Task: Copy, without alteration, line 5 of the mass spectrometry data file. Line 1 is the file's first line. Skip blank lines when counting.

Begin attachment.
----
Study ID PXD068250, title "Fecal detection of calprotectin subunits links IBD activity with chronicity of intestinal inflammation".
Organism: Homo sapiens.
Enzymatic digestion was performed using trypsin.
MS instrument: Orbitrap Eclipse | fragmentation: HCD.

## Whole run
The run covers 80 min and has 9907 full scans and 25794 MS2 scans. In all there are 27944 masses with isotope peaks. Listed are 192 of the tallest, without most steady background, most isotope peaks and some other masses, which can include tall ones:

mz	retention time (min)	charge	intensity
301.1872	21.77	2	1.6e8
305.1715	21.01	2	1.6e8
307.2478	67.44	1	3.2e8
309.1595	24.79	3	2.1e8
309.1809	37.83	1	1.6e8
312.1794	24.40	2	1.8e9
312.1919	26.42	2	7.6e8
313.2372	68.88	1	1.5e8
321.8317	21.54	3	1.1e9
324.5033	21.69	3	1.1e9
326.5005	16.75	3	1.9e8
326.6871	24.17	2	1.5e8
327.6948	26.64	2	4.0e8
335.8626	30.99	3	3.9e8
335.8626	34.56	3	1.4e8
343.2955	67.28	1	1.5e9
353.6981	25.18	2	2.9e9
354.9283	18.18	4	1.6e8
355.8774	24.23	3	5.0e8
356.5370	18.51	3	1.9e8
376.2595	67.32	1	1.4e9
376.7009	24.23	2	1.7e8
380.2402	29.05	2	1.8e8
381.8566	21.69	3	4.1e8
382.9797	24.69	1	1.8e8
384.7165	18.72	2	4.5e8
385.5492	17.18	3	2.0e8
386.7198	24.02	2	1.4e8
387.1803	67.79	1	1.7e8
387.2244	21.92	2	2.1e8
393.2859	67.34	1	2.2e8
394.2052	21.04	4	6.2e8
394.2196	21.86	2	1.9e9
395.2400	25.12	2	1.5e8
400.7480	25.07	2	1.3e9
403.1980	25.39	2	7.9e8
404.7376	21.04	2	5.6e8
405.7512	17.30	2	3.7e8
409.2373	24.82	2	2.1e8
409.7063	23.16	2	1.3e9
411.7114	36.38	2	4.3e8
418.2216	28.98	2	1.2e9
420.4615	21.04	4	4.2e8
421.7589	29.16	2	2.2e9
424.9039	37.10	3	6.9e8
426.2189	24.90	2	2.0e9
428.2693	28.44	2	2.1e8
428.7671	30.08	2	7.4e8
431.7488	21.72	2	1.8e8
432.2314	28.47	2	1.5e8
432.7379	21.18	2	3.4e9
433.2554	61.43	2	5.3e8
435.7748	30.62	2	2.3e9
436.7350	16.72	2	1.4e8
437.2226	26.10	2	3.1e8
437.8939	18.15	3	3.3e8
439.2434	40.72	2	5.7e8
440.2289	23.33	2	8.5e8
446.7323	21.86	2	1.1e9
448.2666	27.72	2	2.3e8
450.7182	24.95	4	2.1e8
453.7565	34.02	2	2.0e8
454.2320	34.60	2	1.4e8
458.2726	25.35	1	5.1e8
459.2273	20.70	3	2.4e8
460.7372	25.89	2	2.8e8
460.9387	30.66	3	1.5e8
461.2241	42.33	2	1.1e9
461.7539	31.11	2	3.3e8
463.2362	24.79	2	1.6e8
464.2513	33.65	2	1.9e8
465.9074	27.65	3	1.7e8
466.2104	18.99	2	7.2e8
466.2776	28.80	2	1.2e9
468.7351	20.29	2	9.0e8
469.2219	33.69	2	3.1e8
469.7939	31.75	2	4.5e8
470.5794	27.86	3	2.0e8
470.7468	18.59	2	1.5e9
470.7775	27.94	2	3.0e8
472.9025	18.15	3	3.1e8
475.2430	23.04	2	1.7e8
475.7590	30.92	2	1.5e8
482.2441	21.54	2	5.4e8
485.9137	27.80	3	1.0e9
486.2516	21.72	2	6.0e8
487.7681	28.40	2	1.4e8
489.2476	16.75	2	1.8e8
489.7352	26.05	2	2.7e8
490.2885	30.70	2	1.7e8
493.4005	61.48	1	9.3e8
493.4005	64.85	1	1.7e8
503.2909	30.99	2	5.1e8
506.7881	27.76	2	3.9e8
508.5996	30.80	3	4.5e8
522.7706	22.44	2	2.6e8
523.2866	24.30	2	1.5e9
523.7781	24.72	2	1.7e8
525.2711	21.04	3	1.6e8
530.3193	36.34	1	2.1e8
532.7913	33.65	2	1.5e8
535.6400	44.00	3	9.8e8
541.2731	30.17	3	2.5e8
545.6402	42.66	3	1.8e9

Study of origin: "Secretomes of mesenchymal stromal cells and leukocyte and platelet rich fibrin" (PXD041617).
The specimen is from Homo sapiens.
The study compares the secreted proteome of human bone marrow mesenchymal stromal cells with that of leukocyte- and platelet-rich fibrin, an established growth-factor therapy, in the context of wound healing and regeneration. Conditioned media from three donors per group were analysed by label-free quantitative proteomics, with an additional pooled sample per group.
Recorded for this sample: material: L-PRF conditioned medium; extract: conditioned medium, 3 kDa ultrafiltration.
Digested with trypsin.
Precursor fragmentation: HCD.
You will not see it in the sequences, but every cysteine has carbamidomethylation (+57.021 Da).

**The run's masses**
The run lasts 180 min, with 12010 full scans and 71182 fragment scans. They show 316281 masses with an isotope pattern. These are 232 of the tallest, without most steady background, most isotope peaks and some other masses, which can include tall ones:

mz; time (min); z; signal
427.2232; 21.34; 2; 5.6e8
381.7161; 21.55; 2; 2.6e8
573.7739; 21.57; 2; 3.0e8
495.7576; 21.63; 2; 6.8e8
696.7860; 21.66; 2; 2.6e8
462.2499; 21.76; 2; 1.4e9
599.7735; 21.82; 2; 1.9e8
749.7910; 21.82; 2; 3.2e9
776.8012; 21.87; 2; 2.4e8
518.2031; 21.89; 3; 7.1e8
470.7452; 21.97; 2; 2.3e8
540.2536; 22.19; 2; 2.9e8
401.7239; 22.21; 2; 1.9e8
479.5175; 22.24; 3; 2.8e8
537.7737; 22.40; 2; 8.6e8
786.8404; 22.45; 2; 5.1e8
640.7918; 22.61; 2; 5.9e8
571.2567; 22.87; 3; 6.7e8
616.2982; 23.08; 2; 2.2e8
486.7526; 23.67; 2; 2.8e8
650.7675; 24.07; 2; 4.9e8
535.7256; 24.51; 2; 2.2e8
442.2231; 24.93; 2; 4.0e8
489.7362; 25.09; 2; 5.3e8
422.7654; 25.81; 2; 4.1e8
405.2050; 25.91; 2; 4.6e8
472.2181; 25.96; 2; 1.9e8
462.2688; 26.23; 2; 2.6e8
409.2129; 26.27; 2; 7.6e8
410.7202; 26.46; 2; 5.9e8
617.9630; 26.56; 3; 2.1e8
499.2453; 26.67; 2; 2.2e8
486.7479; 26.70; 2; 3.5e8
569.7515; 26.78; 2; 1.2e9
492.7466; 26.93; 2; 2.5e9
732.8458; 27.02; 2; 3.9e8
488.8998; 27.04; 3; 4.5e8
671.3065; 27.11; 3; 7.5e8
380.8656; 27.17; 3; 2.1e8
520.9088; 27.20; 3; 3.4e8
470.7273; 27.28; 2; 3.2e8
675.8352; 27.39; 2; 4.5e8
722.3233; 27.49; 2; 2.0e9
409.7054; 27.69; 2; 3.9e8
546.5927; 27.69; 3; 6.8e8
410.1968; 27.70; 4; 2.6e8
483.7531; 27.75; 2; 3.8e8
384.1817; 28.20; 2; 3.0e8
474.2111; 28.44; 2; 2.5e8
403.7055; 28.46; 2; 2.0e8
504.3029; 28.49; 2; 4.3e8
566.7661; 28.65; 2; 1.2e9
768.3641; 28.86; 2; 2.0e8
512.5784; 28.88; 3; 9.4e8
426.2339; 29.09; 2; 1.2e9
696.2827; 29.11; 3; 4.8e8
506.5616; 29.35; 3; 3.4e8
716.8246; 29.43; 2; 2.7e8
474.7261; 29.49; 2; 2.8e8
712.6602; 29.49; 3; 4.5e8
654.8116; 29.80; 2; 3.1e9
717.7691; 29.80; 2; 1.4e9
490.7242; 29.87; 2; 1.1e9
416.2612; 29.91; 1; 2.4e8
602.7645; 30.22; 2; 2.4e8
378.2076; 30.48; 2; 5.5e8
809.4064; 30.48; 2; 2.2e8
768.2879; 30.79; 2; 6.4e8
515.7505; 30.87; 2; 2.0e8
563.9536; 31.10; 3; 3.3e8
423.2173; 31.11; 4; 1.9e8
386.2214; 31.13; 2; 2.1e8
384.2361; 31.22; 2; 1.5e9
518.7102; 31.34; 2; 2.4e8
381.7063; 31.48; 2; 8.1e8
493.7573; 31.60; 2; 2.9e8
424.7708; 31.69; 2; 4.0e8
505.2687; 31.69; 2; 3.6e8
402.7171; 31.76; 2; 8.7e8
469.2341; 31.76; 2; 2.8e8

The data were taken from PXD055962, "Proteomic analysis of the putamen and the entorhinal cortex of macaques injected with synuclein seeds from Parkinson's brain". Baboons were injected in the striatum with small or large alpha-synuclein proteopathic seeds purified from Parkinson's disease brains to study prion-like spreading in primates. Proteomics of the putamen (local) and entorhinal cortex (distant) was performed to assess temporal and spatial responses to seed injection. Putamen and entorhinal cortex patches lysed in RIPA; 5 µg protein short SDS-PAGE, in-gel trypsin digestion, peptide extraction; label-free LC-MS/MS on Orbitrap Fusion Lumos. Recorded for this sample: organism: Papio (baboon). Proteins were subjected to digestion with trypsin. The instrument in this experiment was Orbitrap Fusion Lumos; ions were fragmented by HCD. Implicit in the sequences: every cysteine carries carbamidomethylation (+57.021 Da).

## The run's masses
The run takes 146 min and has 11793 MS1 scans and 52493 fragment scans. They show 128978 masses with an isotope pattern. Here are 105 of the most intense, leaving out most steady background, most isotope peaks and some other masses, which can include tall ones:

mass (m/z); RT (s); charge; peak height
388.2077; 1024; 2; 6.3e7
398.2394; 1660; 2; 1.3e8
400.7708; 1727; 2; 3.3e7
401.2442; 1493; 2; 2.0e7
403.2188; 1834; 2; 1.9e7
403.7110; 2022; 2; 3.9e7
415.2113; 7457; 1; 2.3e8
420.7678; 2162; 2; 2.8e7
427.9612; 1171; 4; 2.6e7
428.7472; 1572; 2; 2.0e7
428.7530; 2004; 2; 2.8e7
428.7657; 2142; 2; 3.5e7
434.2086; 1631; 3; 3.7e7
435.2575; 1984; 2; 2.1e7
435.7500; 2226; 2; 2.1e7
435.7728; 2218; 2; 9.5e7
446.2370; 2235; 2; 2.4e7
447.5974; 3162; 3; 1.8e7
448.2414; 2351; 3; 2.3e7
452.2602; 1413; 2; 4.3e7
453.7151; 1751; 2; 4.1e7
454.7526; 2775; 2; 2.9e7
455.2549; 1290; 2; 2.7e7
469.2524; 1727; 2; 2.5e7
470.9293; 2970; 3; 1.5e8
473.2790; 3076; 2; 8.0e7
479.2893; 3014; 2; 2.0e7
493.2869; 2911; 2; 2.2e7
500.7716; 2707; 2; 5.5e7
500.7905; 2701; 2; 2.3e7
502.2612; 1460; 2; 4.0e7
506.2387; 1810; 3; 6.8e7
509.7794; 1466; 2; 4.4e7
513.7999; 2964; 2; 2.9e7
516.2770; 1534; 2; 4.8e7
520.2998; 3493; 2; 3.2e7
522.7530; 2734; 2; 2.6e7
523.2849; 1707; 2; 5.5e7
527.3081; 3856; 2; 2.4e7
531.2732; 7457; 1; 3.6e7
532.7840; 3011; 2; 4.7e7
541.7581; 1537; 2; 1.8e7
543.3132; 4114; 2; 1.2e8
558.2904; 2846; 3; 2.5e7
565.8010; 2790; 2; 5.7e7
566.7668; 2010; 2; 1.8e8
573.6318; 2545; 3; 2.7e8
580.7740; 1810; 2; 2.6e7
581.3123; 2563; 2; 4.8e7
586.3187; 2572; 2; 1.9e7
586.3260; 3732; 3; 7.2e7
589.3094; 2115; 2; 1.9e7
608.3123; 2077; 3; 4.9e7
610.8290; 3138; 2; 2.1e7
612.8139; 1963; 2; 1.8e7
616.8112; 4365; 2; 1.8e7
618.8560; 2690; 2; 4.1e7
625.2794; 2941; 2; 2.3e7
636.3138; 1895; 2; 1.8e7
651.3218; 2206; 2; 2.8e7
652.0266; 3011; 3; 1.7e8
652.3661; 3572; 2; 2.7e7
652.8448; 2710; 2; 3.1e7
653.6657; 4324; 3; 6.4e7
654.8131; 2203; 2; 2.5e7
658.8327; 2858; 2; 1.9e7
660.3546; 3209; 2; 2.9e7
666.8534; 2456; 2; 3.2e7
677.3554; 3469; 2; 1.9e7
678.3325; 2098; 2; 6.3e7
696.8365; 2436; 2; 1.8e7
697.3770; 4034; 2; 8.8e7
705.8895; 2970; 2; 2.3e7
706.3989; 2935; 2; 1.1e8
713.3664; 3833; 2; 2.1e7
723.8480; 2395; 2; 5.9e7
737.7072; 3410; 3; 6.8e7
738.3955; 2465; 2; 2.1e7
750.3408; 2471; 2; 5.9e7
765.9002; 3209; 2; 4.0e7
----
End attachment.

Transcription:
## Whole run